Read the accompanying article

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‘Social business’ the next big thing?

The Columbus Dispatch, Sunday, December 19, 2010, ‘Social business’ the next big thing?

Companies look at how to improve communication

“Social business is taking off in a big way. It’s a big thing in terms of business applications,” said Chris Fletcher, a research director at Gartner Inc. The Connecticut-based research firm has tracked the information-technology industry since 1979. Although it remains a market for early adopters, “there’s a lot of energy here,” Fletcher said. “It’s an exciting time.”

More than 90 social-business firms crowd the market, according to IT-industry research firm Forrester Research Inc., led by Jive, Telligent Systems, Lithium Technologies and KickApps.

Gartner recently identified social computing as one of four broad trends that will change the face of IT and business in the next 10 years.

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Social media eyed to overhaul workplace communication

Columbia Daily Tribune, Wednesday, December 15, 2010: Social media eyed to overhaul workplace communication

Employers want their employees to be more productive. They want to be able to identify talent and put it to its best use.

Employees have ideas and want to contribute, but they’re shuttling from meeting to meeting, digging out from under e-mails, lost in the cubicle farm.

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Facebook and Twitter Inspire New Field

 

The Sacramento Bee, Saturday, Dec. 4, 2010: Facebook and Twitter Inspire New Field

Employers want their employees to be more productive. They want to be able to identify talent and put it to its best use.

Employees have ideas and want to contribute, but they’re shuttling from meeting to meeting, digging out from under e-mails, lost in the cubicle farm.

Palo Alto-based Jive Software is among the companies that see a solution: using the tools of social media, blogs, online discussion groups and wiki documents among them to change how businesses communicate and work.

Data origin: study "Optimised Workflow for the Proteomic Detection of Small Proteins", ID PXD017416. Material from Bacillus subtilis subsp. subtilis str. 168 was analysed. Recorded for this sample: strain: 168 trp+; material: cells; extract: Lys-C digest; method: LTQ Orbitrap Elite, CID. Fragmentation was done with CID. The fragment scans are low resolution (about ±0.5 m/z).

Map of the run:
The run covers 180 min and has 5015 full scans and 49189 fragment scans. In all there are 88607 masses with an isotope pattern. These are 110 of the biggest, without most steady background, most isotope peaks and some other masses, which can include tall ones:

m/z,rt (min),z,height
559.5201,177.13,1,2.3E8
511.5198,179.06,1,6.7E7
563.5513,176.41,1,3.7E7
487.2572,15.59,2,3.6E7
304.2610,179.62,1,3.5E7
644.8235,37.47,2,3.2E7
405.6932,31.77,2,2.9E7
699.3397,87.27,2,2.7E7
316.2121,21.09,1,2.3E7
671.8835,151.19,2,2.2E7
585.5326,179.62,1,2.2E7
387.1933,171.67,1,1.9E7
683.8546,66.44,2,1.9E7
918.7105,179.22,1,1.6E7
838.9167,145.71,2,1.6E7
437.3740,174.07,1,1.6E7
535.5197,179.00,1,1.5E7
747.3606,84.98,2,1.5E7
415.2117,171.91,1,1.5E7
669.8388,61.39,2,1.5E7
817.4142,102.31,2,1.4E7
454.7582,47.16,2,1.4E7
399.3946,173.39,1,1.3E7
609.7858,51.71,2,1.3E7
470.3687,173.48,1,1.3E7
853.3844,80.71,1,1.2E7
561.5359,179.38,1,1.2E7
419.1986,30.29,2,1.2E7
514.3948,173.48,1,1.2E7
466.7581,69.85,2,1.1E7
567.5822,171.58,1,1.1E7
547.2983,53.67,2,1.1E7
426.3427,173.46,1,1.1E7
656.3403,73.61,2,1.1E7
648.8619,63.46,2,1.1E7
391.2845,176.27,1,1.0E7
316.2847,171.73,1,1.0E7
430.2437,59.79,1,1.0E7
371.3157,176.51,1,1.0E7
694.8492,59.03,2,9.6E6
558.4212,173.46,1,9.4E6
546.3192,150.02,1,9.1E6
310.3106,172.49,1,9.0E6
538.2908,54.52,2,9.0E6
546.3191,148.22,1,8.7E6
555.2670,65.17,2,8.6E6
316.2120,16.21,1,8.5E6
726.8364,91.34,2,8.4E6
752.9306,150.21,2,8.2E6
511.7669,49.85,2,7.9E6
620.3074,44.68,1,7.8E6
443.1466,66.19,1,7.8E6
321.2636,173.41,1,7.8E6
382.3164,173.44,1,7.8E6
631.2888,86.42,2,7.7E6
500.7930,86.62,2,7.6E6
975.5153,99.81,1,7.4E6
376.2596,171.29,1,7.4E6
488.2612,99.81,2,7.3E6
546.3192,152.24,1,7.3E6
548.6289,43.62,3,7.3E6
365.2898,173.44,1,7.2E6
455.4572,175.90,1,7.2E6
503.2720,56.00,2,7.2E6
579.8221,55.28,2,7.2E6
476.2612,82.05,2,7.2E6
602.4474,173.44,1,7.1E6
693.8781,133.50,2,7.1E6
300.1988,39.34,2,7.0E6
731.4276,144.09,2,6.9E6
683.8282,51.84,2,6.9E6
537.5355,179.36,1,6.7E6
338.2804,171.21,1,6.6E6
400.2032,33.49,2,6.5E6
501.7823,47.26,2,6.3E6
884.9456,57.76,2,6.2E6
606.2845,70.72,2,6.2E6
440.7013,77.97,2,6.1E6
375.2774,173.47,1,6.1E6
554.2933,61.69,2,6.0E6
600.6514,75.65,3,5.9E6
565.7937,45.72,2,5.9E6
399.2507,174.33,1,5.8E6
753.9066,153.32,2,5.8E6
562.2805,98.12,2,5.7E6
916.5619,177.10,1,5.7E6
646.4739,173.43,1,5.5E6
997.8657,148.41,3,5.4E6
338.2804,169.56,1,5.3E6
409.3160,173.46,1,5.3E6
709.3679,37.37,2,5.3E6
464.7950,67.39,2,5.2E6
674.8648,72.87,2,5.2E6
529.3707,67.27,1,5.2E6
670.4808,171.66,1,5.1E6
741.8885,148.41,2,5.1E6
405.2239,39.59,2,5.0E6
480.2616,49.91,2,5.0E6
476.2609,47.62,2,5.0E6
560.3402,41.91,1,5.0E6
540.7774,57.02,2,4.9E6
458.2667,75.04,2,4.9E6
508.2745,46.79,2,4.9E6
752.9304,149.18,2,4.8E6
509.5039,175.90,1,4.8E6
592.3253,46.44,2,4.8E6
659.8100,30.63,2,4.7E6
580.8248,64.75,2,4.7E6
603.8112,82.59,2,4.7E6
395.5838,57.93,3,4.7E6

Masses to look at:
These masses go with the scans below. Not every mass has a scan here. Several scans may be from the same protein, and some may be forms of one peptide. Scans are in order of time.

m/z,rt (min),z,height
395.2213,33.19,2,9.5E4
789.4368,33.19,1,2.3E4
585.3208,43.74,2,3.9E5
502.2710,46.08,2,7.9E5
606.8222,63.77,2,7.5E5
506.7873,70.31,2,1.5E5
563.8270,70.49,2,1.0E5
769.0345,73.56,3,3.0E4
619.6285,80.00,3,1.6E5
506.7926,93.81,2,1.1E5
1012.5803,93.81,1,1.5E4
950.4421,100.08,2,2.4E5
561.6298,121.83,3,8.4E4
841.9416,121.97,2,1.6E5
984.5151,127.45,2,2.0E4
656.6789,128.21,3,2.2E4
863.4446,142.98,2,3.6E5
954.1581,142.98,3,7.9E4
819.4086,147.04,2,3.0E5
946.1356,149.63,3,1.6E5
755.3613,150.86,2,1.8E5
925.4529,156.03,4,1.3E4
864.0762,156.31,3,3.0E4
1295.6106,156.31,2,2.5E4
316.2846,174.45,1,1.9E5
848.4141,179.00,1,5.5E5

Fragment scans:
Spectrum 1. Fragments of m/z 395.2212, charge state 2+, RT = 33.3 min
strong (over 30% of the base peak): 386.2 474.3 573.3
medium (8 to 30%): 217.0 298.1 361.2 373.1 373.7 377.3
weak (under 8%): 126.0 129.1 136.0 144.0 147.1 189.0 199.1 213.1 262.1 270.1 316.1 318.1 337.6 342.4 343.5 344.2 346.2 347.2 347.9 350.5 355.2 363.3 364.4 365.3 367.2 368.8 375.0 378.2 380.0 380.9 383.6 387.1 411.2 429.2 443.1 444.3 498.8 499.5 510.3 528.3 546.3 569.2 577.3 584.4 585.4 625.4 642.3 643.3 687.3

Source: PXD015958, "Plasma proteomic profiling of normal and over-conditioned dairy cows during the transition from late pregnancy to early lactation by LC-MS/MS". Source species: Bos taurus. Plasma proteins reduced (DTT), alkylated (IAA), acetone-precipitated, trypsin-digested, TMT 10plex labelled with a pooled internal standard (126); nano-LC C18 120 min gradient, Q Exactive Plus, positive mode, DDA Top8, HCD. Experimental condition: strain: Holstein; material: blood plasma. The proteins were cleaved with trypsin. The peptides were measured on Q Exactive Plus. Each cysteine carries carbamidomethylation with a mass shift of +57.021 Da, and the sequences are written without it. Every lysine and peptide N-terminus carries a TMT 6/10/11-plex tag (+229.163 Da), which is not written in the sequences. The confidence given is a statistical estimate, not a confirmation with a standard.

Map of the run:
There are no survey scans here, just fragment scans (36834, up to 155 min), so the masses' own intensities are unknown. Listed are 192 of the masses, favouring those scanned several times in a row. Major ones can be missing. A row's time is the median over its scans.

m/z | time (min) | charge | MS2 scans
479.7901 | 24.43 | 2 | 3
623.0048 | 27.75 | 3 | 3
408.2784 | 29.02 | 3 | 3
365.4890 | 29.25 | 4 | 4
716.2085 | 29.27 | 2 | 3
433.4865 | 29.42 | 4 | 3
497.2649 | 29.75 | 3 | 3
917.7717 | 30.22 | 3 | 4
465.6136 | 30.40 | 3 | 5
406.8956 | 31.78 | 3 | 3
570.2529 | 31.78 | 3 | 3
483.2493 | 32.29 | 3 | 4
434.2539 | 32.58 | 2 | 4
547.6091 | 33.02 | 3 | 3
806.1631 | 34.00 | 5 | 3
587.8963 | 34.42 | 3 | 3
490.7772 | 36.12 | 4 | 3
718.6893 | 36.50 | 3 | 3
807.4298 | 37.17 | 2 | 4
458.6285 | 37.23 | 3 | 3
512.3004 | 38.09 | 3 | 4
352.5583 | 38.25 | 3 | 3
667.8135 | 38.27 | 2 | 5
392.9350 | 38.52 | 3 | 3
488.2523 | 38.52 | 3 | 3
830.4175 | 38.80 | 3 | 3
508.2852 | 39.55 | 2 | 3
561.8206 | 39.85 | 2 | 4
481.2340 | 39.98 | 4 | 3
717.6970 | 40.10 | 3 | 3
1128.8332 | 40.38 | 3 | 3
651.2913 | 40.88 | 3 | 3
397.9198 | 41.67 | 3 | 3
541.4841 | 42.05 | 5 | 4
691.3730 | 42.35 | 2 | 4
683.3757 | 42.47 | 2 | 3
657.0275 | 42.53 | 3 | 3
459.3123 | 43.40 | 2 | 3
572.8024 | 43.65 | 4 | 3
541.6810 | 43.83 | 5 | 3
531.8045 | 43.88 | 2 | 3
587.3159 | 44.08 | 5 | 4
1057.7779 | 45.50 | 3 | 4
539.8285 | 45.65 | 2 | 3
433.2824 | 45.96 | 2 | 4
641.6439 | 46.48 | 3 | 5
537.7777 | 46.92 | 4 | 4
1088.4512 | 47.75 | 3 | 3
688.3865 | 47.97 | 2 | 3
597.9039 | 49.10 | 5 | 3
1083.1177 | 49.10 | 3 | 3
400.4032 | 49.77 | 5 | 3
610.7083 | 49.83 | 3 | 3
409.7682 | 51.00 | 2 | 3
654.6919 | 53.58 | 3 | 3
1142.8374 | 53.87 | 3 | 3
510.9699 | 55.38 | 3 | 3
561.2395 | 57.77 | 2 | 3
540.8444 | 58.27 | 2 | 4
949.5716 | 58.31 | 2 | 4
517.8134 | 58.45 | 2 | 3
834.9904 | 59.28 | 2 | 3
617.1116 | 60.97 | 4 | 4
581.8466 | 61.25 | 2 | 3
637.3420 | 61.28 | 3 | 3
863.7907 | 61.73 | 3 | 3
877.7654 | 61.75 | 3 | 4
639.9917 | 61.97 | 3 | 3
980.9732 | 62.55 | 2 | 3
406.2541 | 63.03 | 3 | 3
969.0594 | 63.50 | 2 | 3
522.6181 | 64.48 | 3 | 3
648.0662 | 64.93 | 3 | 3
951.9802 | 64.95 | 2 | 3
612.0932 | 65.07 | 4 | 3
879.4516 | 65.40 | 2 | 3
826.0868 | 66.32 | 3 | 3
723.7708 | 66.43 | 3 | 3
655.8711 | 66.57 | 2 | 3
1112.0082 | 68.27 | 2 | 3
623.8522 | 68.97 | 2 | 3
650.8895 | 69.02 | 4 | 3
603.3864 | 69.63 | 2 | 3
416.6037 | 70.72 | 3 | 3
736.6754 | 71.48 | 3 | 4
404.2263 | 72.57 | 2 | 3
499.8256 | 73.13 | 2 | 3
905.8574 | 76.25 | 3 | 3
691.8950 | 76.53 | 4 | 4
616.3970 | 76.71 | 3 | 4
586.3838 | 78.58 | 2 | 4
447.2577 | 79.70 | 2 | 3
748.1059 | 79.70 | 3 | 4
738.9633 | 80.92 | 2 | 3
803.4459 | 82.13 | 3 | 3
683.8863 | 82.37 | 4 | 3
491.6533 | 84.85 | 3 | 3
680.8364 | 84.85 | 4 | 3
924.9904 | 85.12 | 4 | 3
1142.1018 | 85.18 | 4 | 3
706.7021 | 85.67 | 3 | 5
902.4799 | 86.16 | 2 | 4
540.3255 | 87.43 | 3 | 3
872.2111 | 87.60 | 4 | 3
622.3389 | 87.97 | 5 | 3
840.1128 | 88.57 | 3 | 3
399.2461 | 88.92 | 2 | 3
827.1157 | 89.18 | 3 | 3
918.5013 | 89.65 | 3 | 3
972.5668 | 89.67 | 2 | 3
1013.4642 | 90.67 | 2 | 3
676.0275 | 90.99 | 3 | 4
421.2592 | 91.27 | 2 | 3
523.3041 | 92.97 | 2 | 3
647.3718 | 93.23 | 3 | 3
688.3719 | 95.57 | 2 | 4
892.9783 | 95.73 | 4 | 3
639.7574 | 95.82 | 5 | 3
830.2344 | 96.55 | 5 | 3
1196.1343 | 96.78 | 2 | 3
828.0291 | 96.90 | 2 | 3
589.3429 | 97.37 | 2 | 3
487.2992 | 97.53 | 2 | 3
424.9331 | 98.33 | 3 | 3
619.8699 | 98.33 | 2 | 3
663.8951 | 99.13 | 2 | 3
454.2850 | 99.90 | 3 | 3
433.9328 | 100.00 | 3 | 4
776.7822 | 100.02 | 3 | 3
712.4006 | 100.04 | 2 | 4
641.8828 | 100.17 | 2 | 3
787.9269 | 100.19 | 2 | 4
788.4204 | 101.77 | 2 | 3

And now Jive, a $30 million firm and a leader in social media software for business, has partnered with Sacramento social media marketing and consulting firm C7group.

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Social Business Isn’t A Fad

Sacramento Business Journal, November 19, 2010: Social Business Isn’t A Fad

Just as individuals have incorporated social media into their personal lives through sites such as Facebook and Twitter, more businesses are using social technologies to boost collaboration and communication among their employees and with customers.

This use of social technologies among companies and organizations is called social business, or enterprise 2.0. But social business is becoming the more accepted term.

And social business is booming.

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C7 Group, software developer combine forces

Sacramento Business Journal, Friday, November 19, 2010: C7group, software developer combine forces

A new management consulting company specializing in social media for business has partnered with a leading software developer in that category.

C7group in Sacramento is one of a handful of strategy consulting firms nationwide and the only one in the region that has formed an alliance with Jive SoftwarebizWatch to promote each other’s business. The alliance is a good first step toward what C7group’s principals hope will be more partnerships that can help the start-up company gain a foothold in social business, also known as enterprise 2.0.